Notes on usage
6px uses vector outlines, and will generally work fine regardless of scale when using vector drawing software like Adobe Illustrator.
When designing for the web or using raster software, such as Adobe Photoshop, you will need to be more careful, as the forms easily become distorted if certain variables are not considered.
Firstly, the correct corresponding size needs to be selected for accurate rendering, especially at smaller sizes. I say ‘corresponding size’
because most programs use points as a unit for type. A good method is to zoom right in and determine what point size corresponds to the natural size of six pixels. Once this is known, all larger sizes should be multiples of the minimum point size for the forms to render in the correct proportions. For example, in the title graphic above, the six-pixel text in the bottom right was set in 8pt. Hence, larger type should be set in 16pt, 32pt, 40pt,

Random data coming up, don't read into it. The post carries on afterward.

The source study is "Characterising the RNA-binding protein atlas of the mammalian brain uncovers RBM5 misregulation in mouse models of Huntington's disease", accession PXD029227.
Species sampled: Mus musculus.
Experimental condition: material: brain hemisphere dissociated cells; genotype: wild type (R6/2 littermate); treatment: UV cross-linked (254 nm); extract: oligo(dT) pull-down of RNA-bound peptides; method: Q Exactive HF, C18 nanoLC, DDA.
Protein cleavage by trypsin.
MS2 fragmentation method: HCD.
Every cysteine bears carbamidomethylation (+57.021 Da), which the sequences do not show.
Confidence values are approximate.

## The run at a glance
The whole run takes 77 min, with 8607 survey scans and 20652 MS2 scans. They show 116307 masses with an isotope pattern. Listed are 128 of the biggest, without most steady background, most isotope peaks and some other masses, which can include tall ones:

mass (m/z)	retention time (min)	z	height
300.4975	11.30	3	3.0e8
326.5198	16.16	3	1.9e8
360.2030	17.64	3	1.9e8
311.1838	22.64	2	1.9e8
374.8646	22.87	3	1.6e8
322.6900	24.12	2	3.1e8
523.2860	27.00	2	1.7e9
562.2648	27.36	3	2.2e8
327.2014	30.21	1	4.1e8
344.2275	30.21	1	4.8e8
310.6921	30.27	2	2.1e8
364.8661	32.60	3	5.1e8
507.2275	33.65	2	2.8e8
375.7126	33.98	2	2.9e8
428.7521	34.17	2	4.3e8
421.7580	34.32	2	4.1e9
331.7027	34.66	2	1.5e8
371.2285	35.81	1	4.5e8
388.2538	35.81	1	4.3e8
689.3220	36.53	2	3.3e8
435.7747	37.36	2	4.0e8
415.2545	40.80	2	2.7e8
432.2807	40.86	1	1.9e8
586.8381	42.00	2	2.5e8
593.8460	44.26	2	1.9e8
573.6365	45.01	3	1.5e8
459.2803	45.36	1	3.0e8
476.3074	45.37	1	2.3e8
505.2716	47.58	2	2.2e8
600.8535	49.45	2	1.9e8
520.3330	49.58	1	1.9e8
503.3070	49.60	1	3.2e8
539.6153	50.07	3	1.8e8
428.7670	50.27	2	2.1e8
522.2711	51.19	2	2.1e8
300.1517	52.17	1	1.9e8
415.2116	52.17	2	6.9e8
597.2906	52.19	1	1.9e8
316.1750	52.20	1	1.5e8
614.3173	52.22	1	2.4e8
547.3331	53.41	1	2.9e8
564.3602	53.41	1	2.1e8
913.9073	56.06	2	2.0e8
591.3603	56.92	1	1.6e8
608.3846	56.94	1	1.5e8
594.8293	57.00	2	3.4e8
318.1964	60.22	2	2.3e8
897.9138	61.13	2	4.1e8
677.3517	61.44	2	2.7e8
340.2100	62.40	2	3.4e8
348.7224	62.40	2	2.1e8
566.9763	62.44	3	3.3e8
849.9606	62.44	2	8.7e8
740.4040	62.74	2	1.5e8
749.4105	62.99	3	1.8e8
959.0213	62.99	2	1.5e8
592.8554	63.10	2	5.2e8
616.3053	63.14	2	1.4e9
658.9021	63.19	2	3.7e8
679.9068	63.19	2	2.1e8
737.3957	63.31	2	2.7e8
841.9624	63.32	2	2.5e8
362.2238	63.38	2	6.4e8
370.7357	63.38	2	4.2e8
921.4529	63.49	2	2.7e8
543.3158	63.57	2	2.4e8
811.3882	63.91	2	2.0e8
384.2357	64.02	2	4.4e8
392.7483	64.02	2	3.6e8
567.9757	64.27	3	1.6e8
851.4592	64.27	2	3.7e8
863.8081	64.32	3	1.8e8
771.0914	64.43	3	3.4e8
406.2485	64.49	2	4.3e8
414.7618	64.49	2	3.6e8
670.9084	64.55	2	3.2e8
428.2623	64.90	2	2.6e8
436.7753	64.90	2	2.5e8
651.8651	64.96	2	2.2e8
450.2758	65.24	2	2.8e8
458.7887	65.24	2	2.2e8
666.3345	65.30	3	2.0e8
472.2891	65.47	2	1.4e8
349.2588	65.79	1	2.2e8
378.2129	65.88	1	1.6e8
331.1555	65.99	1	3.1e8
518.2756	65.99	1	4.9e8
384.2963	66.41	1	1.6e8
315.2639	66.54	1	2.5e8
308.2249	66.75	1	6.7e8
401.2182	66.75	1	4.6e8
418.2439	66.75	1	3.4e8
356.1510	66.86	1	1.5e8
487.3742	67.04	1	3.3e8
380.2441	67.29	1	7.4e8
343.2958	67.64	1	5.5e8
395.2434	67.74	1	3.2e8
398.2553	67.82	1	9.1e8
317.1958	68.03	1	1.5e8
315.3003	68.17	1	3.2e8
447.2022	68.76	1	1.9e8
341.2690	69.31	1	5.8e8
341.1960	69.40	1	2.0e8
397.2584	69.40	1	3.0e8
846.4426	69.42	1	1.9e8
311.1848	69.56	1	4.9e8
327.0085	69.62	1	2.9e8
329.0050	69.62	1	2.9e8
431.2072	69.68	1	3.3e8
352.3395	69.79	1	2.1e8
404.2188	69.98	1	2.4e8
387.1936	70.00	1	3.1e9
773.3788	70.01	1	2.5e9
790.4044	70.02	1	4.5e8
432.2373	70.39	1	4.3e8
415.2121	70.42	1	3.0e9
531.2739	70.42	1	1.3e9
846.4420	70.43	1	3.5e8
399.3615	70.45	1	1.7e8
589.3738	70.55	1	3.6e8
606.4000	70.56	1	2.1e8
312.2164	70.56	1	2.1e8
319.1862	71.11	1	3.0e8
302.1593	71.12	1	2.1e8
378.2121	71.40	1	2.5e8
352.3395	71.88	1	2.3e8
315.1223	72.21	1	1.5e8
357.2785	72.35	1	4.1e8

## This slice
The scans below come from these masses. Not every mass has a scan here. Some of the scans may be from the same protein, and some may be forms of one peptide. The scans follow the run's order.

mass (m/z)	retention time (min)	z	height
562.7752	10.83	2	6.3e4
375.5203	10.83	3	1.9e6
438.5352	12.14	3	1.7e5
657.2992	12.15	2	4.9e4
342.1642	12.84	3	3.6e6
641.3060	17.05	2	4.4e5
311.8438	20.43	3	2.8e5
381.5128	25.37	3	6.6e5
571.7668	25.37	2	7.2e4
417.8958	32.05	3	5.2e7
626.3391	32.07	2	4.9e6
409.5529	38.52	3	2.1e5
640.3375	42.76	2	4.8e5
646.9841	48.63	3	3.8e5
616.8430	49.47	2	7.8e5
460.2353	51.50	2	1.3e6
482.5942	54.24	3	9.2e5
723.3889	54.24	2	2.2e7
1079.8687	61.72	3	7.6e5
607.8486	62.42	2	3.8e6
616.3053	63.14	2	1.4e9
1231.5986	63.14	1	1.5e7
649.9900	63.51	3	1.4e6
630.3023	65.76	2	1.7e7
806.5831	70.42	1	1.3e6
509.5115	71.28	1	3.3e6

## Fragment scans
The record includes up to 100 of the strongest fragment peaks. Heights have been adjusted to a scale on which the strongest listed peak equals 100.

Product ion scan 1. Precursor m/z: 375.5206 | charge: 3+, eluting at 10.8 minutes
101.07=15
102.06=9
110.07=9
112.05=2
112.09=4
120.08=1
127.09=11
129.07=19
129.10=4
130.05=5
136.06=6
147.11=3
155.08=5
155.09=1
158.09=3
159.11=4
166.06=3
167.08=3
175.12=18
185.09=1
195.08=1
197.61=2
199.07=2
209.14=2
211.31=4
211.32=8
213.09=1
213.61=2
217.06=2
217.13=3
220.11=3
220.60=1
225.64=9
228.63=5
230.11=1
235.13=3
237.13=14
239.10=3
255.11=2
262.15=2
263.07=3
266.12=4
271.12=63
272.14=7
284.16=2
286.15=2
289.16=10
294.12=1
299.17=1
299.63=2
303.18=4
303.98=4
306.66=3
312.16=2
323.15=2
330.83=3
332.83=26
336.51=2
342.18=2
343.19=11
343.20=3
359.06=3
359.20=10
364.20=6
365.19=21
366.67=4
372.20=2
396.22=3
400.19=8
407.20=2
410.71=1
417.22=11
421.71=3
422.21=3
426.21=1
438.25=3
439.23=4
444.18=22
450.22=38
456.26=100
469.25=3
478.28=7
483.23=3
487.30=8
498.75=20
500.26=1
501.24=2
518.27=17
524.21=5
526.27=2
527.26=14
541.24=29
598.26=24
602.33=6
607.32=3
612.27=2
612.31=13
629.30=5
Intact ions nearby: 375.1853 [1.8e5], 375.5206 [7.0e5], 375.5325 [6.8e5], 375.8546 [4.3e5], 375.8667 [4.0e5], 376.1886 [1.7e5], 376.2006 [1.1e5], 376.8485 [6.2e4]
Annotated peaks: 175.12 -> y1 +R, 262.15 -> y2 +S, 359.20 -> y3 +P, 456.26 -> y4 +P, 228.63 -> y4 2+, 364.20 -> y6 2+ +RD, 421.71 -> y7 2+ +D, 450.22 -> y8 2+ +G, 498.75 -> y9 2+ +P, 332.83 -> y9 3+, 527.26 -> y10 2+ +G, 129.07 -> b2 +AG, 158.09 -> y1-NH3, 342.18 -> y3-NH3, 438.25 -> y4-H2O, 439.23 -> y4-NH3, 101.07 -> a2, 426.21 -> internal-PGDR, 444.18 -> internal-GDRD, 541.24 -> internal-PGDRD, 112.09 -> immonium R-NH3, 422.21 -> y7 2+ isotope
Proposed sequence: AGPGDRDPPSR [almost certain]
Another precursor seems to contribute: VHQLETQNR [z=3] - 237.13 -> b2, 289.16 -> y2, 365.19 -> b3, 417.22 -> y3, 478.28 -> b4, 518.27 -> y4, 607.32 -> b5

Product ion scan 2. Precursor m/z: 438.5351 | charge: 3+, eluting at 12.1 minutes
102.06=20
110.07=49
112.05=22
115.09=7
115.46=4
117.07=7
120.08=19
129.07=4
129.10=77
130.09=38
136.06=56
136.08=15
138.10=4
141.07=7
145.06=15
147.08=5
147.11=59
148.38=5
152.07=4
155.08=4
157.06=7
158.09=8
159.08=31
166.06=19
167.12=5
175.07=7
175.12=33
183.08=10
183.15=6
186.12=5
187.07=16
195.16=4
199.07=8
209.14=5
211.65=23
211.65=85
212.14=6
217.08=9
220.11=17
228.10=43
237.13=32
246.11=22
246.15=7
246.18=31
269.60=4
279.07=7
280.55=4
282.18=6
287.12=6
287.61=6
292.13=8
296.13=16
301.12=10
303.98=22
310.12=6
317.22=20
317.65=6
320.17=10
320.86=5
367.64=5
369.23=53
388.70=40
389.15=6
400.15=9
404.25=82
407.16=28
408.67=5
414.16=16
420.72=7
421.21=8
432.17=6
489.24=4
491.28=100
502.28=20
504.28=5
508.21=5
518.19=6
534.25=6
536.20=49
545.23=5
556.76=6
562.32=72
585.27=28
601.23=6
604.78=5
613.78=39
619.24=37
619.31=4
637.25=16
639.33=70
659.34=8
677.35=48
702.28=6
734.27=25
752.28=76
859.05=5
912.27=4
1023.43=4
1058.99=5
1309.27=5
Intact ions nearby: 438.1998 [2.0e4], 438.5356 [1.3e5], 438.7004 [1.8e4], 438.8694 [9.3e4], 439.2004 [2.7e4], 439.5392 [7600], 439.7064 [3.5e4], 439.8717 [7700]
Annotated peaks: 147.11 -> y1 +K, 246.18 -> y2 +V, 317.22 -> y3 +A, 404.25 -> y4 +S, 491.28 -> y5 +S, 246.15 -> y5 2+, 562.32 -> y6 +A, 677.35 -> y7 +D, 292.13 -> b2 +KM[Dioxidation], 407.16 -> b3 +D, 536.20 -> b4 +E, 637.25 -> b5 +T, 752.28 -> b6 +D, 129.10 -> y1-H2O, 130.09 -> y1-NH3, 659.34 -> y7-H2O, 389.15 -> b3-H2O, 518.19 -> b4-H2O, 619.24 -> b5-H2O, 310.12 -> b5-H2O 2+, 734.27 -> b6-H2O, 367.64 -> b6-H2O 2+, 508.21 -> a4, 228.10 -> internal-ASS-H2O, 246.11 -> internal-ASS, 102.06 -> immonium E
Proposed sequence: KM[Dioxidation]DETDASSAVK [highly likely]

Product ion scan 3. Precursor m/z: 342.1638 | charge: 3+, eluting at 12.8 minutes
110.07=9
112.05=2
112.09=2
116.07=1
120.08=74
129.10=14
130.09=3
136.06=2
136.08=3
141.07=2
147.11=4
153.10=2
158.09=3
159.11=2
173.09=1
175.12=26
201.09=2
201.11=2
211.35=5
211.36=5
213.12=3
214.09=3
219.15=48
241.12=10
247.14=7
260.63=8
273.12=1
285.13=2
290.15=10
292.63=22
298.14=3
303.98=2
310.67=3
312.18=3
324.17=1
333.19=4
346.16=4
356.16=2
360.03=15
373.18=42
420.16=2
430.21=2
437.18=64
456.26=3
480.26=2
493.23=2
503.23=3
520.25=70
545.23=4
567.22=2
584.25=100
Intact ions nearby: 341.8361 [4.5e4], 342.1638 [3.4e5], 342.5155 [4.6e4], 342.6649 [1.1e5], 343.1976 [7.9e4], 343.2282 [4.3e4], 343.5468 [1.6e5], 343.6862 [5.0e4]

48pt, 56pt, 64pt, etc. This becomes less critical at bigger sizes as distortion becomes less apparent, but it is probably not a bad idea to stick to multiples as a general rule of thumb.
Secondly, anti-aliasing or ‘font-smoothing’ should be turned off when setting type in 6px. Paradoxically, smoothing the edges actually decreases
its legibility, at least at small sizes. Soft edges is not what this typeface is about.
6px is free for personal and commercial use. You may not sell or distribute it online or on any media without my permission.
6px is distributed without any warranty. Use it at your own risk.
The TrueType font can be downloaded here.